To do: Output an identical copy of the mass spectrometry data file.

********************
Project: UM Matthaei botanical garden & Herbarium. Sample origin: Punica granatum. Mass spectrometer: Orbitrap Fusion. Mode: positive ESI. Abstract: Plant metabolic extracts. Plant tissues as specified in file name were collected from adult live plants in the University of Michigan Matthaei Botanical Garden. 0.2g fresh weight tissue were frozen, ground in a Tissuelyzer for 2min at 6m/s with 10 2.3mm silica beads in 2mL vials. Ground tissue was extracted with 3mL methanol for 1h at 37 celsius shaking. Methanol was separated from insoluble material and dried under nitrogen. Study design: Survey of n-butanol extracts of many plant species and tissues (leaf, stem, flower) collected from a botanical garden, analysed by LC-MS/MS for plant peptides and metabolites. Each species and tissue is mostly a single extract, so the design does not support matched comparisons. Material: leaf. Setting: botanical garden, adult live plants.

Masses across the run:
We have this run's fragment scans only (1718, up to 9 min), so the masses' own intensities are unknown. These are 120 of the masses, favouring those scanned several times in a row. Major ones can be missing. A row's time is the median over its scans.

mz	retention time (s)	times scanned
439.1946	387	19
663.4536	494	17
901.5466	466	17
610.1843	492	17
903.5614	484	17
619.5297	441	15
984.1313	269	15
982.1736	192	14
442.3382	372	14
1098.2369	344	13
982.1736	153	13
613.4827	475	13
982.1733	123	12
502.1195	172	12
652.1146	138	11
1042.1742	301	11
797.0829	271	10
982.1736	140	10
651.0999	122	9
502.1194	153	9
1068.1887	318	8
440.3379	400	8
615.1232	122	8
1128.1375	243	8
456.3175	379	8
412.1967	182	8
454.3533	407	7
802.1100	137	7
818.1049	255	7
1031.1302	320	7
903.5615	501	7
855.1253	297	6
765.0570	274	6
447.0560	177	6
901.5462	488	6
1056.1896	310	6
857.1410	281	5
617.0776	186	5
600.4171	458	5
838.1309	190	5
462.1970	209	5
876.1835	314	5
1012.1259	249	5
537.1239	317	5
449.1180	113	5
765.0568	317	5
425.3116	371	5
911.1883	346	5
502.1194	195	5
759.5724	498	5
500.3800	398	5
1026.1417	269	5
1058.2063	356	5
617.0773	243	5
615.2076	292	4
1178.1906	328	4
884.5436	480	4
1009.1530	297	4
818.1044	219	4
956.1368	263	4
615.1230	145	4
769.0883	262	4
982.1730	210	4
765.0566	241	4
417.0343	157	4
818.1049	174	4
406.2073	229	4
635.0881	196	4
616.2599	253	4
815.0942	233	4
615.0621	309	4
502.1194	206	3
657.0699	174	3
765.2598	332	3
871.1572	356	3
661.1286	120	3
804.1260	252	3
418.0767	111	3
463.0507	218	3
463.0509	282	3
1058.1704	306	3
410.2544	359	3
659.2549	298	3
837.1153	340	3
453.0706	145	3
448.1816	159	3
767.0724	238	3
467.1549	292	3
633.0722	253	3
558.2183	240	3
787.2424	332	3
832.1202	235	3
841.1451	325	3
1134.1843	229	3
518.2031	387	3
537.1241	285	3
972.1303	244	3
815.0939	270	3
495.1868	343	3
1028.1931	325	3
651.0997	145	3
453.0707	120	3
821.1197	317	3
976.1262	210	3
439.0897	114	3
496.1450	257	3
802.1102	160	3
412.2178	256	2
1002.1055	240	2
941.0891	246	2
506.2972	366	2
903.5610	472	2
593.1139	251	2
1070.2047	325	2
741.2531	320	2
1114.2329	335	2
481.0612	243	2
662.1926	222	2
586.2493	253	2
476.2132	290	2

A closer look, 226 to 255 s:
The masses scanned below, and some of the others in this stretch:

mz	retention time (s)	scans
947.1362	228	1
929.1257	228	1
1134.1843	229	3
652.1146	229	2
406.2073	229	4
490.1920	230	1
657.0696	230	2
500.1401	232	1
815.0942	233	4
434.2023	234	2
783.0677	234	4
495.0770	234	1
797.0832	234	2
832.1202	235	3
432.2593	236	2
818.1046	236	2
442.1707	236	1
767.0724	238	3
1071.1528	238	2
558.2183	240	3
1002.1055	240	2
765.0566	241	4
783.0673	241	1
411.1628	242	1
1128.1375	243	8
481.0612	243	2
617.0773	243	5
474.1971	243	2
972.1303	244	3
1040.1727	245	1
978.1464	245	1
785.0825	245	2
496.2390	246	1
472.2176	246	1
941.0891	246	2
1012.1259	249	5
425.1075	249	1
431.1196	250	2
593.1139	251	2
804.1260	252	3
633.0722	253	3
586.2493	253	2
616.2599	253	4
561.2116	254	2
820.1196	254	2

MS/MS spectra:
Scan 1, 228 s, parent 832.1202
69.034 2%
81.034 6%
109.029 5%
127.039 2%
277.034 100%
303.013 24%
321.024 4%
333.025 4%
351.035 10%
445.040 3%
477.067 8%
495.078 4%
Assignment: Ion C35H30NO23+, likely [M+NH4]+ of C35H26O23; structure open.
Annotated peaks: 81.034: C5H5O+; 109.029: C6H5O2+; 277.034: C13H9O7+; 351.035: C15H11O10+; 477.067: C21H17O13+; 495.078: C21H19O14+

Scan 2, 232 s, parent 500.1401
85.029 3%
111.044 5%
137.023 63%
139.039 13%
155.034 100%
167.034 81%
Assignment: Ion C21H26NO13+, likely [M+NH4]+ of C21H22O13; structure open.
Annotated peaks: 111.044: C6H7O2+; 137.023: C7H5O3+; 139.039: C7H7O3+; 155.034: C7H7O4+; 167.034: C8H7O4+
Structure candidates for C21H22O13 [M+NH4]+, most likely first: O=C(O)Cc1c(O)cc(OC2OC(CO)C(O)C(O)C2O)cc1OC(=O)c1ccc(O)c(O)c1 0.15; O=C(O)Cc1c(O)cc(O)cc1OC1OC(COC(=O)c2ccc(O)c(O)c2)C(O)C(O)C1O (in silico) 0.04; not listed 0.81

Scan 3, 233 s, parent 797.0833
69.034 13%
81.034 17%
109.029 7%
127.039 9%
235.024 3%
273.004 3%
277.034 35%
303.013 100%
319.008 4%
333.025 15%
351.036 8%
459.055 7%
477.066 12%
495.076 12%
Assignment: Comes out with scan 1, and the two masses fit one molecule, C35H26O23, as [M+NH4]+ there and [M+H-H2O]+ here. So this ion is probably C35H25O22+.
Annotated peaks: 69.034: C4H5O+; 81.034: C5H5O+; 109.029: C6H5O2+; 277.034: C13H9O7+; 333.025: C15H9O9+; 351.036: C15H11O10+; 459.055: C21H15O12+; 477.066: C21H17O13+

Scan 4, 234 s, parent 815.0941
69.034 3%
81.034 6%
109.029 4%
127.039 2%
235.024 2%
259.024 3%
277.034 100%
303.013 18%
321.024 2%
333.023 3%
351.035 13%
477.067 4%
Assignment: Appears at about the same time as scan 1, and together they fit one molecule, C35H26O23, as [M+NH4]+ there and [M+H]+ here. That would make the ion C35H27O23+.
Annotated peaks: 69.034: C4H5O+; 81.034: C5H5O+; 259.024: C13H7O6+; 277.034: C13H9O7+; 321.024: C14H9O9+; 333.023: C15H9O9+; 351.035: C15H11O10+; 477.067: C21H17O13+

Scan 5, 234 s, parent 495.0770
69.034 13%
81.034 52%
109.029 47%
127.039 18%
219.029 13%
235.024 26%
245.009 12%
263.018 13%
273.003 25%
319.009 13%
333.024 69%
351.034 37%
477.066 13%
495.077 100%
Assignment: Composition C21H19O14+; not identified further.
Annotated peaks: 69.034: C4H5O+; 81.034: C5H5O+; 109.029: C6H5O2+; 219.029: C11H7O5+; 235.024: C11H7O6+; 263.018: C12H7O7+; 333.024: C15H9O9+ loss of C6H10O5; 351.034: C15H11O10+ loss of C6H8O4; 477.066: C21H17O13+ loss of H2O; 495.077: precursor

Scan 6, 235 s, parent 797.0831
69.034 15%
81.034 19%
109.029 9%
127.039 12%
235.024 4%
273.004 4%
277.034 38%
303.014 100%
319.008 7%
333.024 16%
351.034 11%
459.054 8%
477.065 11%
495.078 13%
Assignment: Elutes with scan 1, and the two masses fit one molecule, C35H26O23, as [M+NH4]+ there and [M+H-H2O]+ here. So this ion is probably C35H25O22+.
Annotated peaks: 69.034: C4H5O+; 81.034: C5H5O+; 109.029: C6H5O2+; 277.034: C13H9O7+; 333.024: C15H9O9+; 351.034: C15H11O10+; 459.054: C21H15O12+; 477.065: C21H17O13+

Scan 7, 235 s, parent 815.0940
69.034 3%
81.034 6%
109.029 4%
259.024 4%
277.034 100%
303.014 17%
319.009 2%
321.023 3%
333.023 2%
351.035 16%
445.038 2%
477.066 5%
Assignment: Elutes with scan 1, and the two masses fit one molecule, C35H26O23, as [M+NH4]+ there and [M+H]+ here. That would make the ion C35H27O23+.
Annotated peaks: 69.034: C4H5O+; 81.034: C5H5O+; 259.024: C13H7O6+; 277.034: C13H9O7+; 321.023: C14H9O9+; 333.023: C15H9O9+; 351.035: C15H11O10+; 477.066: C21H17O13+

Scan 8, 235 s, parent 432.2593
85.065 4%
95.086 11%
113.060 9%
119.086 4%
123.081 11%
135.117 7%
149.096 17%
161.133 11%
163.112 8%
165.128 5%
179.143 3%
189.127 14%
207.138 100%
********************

Project: UM Matthaei botanical garden & Herbarium. Sample origin: Punica granatum. Mass spectrometer: Orbitrap Fusion. Mode: positive ESI. Abstract: Plant metabolic extracts. Plant tissues as specified in file name were collected from adult live plants in the University of Michigan Matthaei Botanical Garden. 0.2g fresh weight tissue were frozen, ground in a Tissuelyzer for 2min at 6m/s with 10 2.3mm silica beads in 2mL vials. Ground tissue was extracted with 3mL methanol for 1h at 37 celsius shaking. Methanol was separated from insoluble material and dried under nitrogen. Study design: Survey of n-butanol extracts of many plant species and tissues (leaf, stem, flower) collected from a botanical garden, analysed by LC-MS/MS for plant peptides and metabolites. Each species and tissue is mostly a single extract, so the design does not support matched comparisons. Material: leaf. Setting: botanical garden, adult live plants.

Masses across the run:
We have this run's fragment scans only (1718, up to 9 min), so the masses' own intensities are unknown. These are 120 of the masses, favouring those scanned several times in a row. Major ones can be missing. A row's time is the median over its scans.

mz	retention time (s)	times scanned
439.1946	387	19
663.4536	494	17
901.5466	466	17
610.1843	492	17
903.5614	484	17
619.5297	441	15
984.1313	269	15
982.1736	192	14
442.3382	372	14
1098.2369	344	13
982.1736	153	13
613.4827	475	13
982.1733	123	12
502.1195	172	12
652.1146	138	11
1042.1742	301	11
797.0829	271	10
982.1736	140	10
651.0999	122	9
502.1194	153	9
1068.1887	318	8
440.3379	400	8
615.1232	122	8
1128.1375	243	8
456.3175	379	8
412.1967	182	8
454.3533	407	7
802.1100	137	7
818.1049	255	7
1031.1302	320	7
903.5615	501	7
855.1253	297	6
765.0570	274	6
447.0560	177	6
901.5462	488	6
1056.1896	310	6
857.1410	281	5
617.0776	186	5
600.4171	458	5
838.1309	190	5
462.1970	209	5
876.1835	314	5
1012.1259	249	5
537.1239	317	5
449.1180	113	5
765.0568	317	5
425.3116	371	5
911.1883	346	5
502.1194	195	5
759.5724	498	5
500.3800	398	5
1026.1417	269	5
1058.2063	356	5
617.0773	243	5
615.2076	292	4
1178.1906	328	4
884.5436	480	4
1009.1530	297	4
818.1044	219	4
956.1368	263	4
615.1230	145	4
769.0883	262	4
982.1730	210	4
765.0566	241	4
417.0343	157	4
818.1049	174	4
406.2073	229	4
635.0881	196	4
616.2599	253	4
815.0942	233	4
615.0621	309	4
502.1194	206	3
657.0699	174	3
765.2598	332	3
871.1572	356	3
661.1286	120	3
804.1260	252	3
418.0767	111	3
463.0507	218	3
463.0509	282	3
1058.1704	306	3
410.2544	359	3
659.2549	298	3
837.1153	340	3
453.0706	145	3
448.1816	159	3
767.0724	238	3
467.1549	292	3
633.0722	253	3
558.2183	240	3
787.2424	332	3
832.1202	235	3
841.1451	325	3
1134.1843	229	3
518.2031	387	3
537.1241	285	3
972.1303	244	3
815.0939	270	3
495.1868	343	3
1028.1931	325	3
651.0997	145	3
453.0707	120	3
821.1197	317	3
976.1262	210	3
439.0897	114	3
496.1450	257	3
802.1102	160	3
412.2178	256	2
1002.1055	240	2
941.0891	246	2
506.2972	366	2
903.5610	472	2
593.1139	251	2
1070.2047	325	2
741.2531	320	2
1114.2329	335	2
481.0612	243	2
662.1926	222	2
586.2493	253	2
476.2132	290	2

A closer look, 226 to 255 s:
The masses scanned below, and some of the others in this stretch:

mz	retention time (s)	scans
947.1362	228	1
929.1257	228	1
1134.1843	229	3
652.1146	229	2
406.2073	229	4
490.1920	230	1
657.0696	230	2
500.1401	232	1
815.0942	233	4
434.2023	234	2
783.0677	234	4
495.0770	234	1
797.0832	234	2
832.1202	235	3
432.2593	236	2
818.1046	236	2
442.1707	236	1
767.0724	238	3
1071.1528	238	2
558.2183	240	3
1002.1055	240	2
765.0566	241	4
783.0673	241	1
411.1628	242	1
1128.1375	243	8
481.0612	243	2
617.0773	243	5
474.1971	243	2
972.1303	244	3
1040.1727	245	1
978.1464	245	1
785.0825	245	2
496.2390	246	1
472.2176	246	1
941.0891	246	2
1012.1259	249	5
425.1075	249	1
431.1196	250	2
593.1139	251	2
804.1260	252	3
633.0722	253	3
586.2493	253	2
616.2599	253	4
561.2116	254	2
820.1196	254	2

MS/MS spectra:
Scan 1, 228 s, parent 832.1202
69.034 2%
81.034 6%
109.029 5%
127.039 2%
277.034 100%
303.013 24%
321.024 4%
333.025 4%
351.035 10%
445.040 3%
477.067 8%
495.078 4%
Assignment: Ion C35H30NO23+, likely [M+NH4]+ of C35H26O23; structure open.
Annotated peaks: 81.034: C5H5O+; 109.029: C6H5O2+; 277.034: C13H9O7+; 351.035: C15H11O10+; 477.067: C21H17O13+; 495.078: C21H19O14+

Scan 2, 232 s, parent 500.1401
85.029 3%
111.044 5%
137.023 63%
139.039 13%
155.034 100%
167.034 81%
Assignment: Ion C21H26NO13+, likely [M+NH4]+ of C21H22O13; structure open.
Annotated peaks: 111.044: C6H7O2+; 137.023: C7H5O3+; 139.039: C7H7O3+; 155.034: C7H7O4+; 167.034: C8H7O4+
Structure candidates for C21H22O13 [M+NH4]+, most likely first: O=C(O)Cc1c(O)cc(OC2OC(CO)C(O)C(O)C2O)cc1OC(=O)c1ccc(O)c(O)c1 0.15; O=C(O)Cc1c(O)cc(O)cc1OC1OC(COC(=O)c2ccc(O)c(O)c2)C(O)C(O)C1O (in silico) 0.04; not listed 0.81

Scan 3, 233 s, parent 797.0833
69.034 13%
81.034 17%
109.029 7%
127.039 9%
235.024 3%
273.004 3%
277.034 35%
303.013 100%
319.008 4%
333.025 15%
351.036 8%
459.055 7%
477.066 12%
495.076 12%
Assignment: Comes out with scan 1, and the two masses fit one molecule, C35H26O23, as [M+NH4]+ there and [M+H-H2O]+ here. So this ion is probably C35H25O22+.
Annotated peaks: 69.034: C4H5O+; 81.034: C5H5O+; 109.029: C6H5O2+; 277.034: C13H9O7+; 333.025: C15H9O9+; 351.036: C15H11O10+; 459.055: C21H15O12+; 477.066: C21H17O13+

Scan 4, 234 s, parent 815.0941
69.034 3%
81.034 6%
109.029 4%
127.039 2%
235.024 2%
259.024 3%
277.034 100%
303.013 18%
321.024 2%
333.023 3%
351.035 13%
477.067 4%
Assignment: Appears at about the same time as scan 1, and together they fit one molecule, C35H26O23, as [M+NH4]+ there and [M+H]+ here. That would make the ion C35H27O23+.
Annotated peaks: 69.034: C4H5O+; 81.034: C5H5O+; 259.024: C13H7O6+; 277.034: C13H9O7+; 321.024: C14H9O9+; 333.023: C15H9O9+; 351.035: C15H11O10+; 477.067: C21H17O13+

Scan 5, 234 s, parent 495.0770
69.034 13%
81.034 52%
109.029 47%
127.039 18%
219.029 13%
235.024 26%
245.009 12%
263.018 13%
273.003 25%
319.009 13%
333.024 69%
351.034 37%
477.066 13%
495.077 100%
Assignment: Composition C21H19O14+; not identified further.
Annotated peaks: 69.034: C4H5O+; 81.034: C5H5O+; 109.029: C6H5O2+; 219.029: C11H7O5+; 235.024: C11H7O6+; 263.018: C12H7O7+; 333.024: C15H9O9+ loss of C6H10O5; 351.034: C15H11O10+ loss of C6H8O4; 477.066: C21H17O13+ loss of H2O; 495.077: precursor

Scan 6, 235 s, parent 797.0831
69.034 15%
81.034 19%
109.029 9%
127.039 12%
235.024 4%
273.004 4%
277.034 38%
303.014 100%
319.008 7%
333.024 16%
351.034 11%
459.054 8%
477.065 11%
495.078 13%
Assignment: Elutes with scan 1, and the two masses fit one molecule, C35H26O23, as [M+NH4]+ there and [M+H-H2O]+ here. So this ion is probably C35H25O22+.
Annotated peaks: 69.034: C4H5O+; 81.034: C5H5O+; 109.029: C6H5O2+; 277.034: C13H9O7+; 333.024: C15H9O9+; 351.034: C15H11O10+; 459.054: C21H15O12+; 477.065: C21H17O13+

Scan 7, 235 s, parent 815.0940
69.034 3%
81.034 6%
109.029 4%
259.024 4%
277.034 100%
303.014 17%
319.009 2%
321.023 3%
333.023 2%
351.035 16%
445.038 2%
477.066 5%
Assignment: Elutes with scan 1, and the two masses fit one molecule, C35H26O23, as [M+NH4]+ there and [M+H]+ here. That would make the ion C35H27O23+.
Annotated peaks: 69.034: C4H5O+; 81.034: C5H5O+; 259.024: C13H7O6+; 277.034: C13H9O7+; 321.023: C14H9O9+; 333.023: C15H9O9+; 351.035: C15H11O10+; 477.066: C21H17O13+

Scan 8, 235 s, parent 432.2593
85.065 4%
95.086 11%
113.060 9%
119.086 4%
123.081 11%
135.117 7%
149.096 17%
161.133 11%
163.112 8%
165.128 5%
179.143 3%
189.127 14%
207.138 100%